Commentary: Get ready for the long haul – and hunker down

Commentary: Get ready for the long haul – and hunker down

Ian Haysom, a veteran journalist and writer, is a news consultant for CHEK. His coronavirus diary will appear here regularly.

We’re gonna need a bigger jigsaw.

So now we know that this particular coronavirus is going to disrupt our lives for a lot longer. We’re in a marathon, not a gentle jog.

Dr. Bonnie Henry now says we could still be here, in splendid self-isolation, until the summer, and Prime Minister Trudeau told us today it could take “weeks, even months”  before things get back to normal.

OK, we can do that, we think, we can hang on for a lot longer and then Dr. Henry adds, oh yes, by the way, we’d better be prepared for a second assault in September. What?

So like a marathon, we’re going to have to train for this. Get used to Not Going Out.  Get used to cutting our own hair, and our ears off. Get used to trolling the Internet for something, anything to amuse us.

And while we’re on that point, here are three such online diversions. All worth your time.

First, the Marsh family from Kent in England gives a living room performance of One Day More from Les Miserables, with changed lyrics. I hated this family at first, high-achieving nerds, too perfect by half, and by the end I loved them:

Then, a superb piece of light opera from Allyson McHardy on the Pacific Opera site. Since they can’t mount an opera right now, the opera company is carrying a weekly Acoustic Afternoon. And the Toronto opera singer does an amazing version of Blow The Wind Southerly. She’s funny and fantastic.

And then there’s one of my anti-heroes, Larry David, in his Curb Your Enthusiasm curmudgeon persona, in a public service announcement for the state of California, saying why would you go outside when you can just stay home and watch TV/ Nothing good ever comes from going outside, he says, as you’d know if you watch his show:

If we are in this for the long haul, then it’s good that arts groups and musicians and even amateur artists are putting more of their work online. There’s a whole bunch of it out there now much of it good, some of it awful.

For instance, Brian Wilson of The Beach Boys, one of the geniuses of rock music, who wrote God Only Knows and Good Vibrations, two of the most iconic pop songs of all time, is a lousy singer if his most recent attempt is anything to go by. But we’ll forgive him anything. Just watch his old stuff.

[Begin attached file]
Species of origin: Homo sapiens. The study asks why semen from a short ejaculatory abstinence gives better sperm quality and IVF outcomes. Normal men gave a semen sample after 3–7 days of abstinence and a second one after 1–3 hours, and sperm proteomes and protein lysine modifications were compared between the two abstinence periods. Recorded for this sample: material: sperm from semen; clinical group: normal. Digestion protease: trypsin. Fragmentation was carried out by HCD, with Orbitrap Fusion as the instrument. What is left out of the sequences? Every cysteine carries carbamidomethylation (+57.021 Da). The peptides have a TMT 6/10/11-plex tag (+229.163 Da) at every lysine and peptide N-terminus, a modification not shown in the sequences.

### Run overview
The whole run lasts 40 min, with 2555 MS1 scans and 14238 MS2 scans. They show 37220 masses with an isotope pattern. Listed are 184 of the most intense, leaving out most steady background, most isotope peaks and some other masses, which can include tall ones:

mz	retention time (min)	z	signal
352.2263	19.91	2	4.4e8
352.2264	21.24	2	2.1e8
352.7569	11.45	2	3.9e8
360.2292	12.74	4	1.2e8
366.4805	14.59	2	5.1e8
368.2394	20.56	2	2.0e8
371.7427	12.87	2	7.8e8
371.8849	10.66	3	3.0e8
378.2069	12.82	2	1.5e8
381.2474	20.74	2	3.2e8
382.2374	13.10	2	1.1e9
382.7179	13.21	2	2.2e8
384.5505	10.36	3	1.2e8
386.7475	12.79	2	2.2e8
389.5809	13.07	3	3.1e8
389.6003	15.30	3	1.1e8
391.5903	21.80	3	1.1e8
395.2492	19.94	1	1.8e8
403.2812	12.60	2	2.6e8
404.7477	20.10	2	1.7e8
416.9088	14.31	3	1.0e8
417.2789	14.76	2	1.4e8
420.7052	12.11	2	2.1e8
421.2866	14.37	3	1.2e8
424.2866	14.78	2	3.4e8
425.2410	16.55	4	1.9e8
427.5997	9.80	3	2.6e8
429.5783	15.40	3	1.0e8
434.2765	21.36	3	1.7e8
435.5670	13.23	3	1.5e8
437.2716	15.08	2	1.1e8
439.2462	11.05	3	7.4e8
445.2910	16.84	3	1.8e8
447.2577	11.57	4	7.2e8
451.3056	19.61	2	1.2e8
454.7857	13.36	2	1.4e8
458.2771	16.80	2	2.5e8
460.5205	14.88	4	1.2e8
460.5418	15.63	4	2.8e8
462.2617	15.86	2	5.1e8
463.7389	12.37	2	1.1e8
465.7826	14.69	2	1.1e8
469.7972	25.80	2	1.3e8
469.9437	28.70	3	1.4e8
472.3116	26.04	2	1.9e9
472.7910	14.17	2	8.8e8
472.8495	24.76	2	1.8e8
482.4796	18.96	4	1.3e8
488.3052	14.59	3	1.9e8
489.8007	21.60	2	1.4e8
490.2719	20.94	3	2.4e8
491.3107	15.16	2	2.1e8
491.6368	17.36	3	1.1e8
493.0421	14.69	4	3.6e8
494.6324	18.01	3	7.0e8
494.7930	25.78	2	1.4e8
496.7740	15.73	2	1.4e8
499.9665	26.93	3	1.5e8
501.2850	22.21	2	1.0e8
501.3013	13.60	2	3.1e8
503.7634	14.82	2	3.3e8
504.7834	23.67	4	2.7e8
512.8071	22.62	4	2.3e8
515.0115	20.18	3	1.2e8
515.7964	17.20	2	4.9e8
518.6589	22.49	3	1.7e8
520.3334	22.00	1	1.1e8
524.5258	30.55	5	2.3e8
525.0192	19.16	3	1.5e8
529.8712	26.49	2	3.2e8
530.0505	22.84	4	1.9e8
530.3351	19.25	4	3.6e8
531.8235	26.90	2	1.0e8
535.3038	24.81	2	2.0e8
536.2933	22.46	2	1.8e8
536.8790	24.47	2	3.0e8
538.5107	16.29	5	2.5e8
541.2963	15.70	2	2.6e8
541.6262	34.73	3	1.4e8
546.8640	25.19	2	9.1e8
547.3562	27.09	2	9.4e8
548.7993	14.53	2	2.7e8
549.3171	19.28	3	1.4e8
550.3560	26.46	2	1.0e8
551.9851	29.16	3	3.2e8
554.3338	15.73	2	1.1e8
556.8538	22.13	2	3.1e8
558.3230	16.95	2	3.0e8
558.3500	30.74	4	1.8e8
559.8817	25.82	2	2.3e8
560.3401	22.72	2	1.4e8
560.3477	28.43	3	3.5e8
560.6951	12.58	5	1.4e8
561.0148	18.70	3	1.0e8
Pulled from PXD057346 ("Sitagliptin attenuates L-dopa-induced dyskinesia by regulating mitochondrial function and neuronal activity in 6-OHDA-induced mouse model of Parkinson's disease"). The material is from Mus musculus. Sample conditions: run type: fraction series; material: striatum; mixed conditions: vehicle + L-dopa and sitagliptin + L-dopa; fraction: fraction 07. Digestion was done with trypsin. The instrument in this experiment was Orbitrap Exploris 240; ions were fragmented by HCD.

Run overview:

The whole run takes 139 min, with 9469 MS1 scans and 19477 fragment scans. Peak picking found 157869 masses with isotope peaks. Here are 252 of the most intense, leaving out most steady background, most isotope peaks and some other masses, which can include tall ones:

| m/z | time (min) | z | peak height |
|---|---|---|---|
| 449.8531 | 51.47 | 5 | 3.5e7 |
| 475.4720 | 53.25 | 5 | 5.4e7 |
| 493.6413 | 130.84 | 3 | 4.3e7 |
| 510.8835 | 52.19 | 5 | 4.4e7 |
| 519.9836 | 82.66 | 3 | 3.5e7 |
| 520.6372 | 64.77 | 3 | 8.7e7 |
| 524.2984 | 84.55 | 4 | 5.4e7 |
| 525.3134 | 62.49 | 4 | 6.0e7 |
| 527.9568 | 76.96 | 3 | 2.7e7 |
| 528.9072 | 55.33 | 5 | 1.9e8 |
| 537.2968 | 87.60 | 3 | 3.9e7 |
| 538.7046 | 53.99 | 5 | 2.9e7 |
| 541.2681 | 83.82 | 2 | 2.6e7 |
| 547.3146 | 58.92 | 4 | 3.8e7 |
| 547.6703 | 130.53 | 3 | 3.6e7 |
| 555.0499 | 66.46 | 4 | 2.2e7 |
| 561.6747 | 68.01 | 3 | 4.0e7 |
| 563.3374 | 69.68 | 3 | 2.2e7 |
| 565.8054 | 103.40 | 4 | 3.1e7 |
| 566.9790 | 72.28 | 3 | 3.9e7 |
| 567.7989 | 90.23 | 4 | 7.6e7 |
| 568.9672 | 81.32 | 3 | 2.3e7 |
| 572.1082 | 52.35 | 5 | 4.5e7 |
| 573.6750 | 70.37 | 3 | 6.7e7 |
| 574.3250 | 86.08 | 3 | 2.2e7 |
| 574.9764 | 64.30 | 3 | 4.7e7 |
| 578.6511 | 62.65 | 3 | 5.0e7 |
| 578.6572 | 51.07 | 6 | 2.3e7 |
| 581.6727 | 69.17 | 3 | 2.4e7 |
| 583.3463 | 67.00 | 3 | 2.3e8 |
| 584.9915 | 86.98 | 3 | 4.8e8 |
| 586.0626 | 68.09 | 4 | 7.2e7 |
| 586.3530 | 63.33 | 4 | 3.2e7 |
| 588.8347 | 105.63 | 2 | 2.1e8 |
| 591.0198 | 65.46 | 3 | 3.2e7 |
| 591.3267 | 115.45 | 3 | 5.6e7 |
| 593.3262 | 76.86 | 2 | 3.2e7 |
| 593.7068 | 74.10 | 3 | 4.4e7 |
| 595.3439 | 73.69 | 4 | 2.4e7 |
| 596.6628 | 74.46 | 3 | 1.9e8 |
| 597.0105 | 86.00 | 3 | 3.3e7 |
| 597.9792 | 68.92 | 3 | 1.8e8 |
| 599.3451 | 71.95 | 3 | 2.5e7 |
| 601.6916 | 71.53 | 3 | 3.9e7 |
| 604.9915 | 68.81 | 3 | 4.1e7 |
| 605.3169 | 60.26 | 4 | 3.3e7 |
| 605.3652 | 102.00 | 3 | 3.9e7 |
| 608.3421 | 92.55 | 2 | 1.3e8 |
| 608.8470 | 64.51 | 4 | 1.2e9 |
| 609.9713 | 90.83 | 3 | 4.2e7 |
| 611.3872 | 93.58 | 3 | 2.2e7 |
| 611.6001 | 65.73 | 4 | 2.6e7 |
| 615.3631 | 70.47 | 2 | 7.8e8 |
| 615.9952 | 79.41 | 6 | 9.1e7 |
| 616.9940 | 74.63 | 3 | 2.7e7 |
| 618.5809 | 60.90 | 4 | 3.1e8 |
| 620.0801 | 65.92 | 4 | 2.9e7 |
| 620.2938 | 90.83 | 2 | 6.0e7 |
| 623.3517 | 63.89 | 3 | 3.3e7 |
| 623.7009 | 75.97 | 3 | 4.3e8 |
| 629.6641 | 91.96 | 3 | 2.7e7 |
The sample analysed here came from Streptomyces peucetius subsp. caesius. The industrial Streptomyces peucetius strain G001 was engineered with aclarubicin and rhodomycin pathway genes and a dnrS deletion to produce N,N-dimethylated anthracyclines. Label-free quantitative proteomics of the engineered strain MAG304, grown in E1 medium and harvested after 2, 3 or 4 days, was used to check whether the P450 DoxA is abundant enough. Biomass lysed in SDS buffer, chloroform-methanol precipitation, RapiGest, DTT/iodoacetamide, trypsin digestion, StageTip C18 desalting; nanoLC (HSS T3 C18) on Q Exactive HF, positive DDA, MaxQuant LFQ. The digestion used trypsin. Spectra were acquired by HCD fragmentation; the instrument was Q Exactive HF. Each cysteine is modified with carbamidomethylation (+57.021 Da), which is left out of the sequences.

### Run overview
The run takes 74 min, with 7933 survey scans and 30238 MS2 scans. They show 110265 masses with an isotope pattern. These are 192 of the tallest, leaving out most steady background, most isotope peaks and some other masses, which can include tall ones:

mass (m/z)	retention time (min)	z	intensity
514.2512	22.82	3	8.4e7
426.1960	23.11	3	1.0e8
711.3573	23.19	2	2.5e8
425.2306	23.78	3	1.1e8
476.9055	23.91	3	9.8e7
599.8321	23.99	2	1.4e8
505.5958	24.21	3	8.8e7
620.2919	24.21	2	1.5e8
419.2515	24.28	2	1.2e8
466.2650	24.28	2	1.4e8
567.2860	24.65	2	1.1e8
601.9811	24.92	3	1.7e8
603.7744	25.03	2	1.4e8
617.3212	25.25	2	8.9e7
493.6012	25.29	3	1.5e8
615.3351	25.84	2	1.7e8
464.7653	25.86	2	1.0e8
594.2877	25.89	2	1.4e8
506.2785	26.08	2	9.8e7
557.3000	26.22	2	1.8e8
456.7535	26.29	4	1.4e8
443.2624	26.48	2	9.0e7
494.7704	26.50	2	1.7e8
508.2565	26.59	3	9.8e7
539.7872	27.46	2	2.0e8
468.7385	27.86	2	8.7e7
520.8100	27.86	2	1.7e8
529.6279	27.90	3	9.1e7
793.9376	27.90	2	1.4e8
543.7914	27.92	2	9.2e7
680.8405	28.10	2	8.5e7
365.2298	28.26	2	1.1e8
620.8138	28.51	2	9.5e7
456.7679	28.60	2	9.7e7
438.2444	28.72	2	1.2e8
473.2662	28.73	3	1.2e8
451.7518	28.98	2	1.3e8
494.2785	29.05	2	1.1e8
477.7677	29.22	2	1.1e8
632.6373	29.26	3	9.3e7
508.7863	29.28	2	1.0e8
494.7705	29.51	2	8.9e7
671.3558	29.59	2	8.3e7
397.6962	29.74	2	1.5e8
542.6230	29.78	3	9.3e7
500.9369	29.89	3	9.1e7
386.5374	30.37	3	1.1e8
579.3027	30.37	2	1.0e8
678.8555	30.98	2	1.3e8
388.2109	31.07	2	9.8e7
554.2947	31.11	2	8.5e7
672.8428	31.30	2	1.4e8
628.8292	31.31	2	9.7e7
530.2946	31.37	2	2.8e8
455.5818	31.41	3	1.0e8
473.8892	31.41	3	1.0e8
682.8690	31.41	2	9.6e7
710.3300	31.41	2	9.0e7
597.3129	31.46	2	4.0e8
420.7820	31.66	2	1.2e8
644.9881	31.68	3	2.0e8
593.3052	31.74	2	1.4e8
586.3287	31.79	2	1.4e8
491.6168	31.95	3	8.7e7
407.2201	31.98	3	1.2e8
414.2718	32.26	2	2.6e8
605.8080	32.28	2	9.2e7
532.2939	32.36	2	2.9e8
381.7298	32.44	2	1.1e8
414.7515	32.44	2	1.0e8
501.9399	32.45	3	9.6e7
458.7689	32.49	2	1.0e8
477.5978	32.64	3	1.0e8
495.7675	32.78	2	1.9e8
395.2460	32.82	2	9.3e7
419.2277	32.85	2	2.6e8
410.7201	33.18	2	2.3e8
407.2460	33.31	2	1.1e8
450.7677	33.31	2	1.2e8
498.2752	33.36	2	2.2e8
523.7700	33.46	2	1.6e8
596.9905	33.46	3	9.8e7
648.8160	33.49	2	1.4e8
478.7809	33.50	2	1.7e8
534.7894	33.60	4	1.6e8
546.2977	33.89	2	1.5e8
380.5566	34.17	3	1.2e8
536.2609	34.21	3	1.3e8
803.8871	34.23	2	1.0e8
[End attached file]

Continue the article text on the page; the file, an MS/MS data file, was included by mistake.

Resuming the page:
Better still, check out the memorable BBC Music video of God Only Knows, try and recognize all the stars, watch a tiger leap on Wilson’s grand piano, and feel chills run down your spine:

All of this distracts us from thinking about where all this will lead us. This insidious little virus has driven us into our homes, closed stores and restaurants, shut down airlines and schools and factories, put millions out of work, all but destroyed the world economic system and stopped me from hugging my grandkids.

And still, I can’t get my head around the fact that despite all the world’s expertise and talent, though we’ve cured polio and gone to the moon, though we’re the smartest, most advanced people in the history of humankind, a virus can bring the world to its knees, and all we can do is stand two metres apart from one another and keep our fingers crossed.

This virus has humbled all of us. We are more vulnerable, less omnipotent, a lot less clever than we thought we were.

Well, most of us accept we’re not so smart. But there are Covidiots out there who think they are omnipotent. Yesterday I was walking on Island View Beach, keeping a big distance from all about me.

Suddenly, on a pathway, a middle-aged woman started walking directly towards me. I started walking to the side, away from her, and she said, “No need, the virus won’t hurt us, we’ll all be fine.”

And then she marched straight on, muttering something about everything being overblown. I dived towards some bushes. I certainly didn’t want her spittle anywhere close. For all the press conferences, all the pleas and cajoling and evidence, there are still some who can’t, or won’t, listen.

Yes, it’s going to be a long haul. Chin up. My new mantra. Unless you’re passing a Covidiot. Then keep your head down and your face turned away.

Read the previous diaries here:

Commentary: The Coronavirus Diaries March 18, 2020

Commentary: The Coronavirus Diaries March 19, 2020

Commentary: The Coronavirus Diaries March 20, 2020

Commentary: The Coronavirus Diaries March 22, 2020

Commentary: The Coronavirus Diaries March 23, 2020

Commentary: The Coronavirus Diaries March 24, 2020

Commentary: The Coronavirus Diaries March 25, 2020

Commentary: The Coronavirus Diaries March 26, 2020

Commentary: Living in a bubble world

Commentary: Living in a virus virtual world

Commentary: No April Fools. That’s no joke

Ian HaysomIan Haysom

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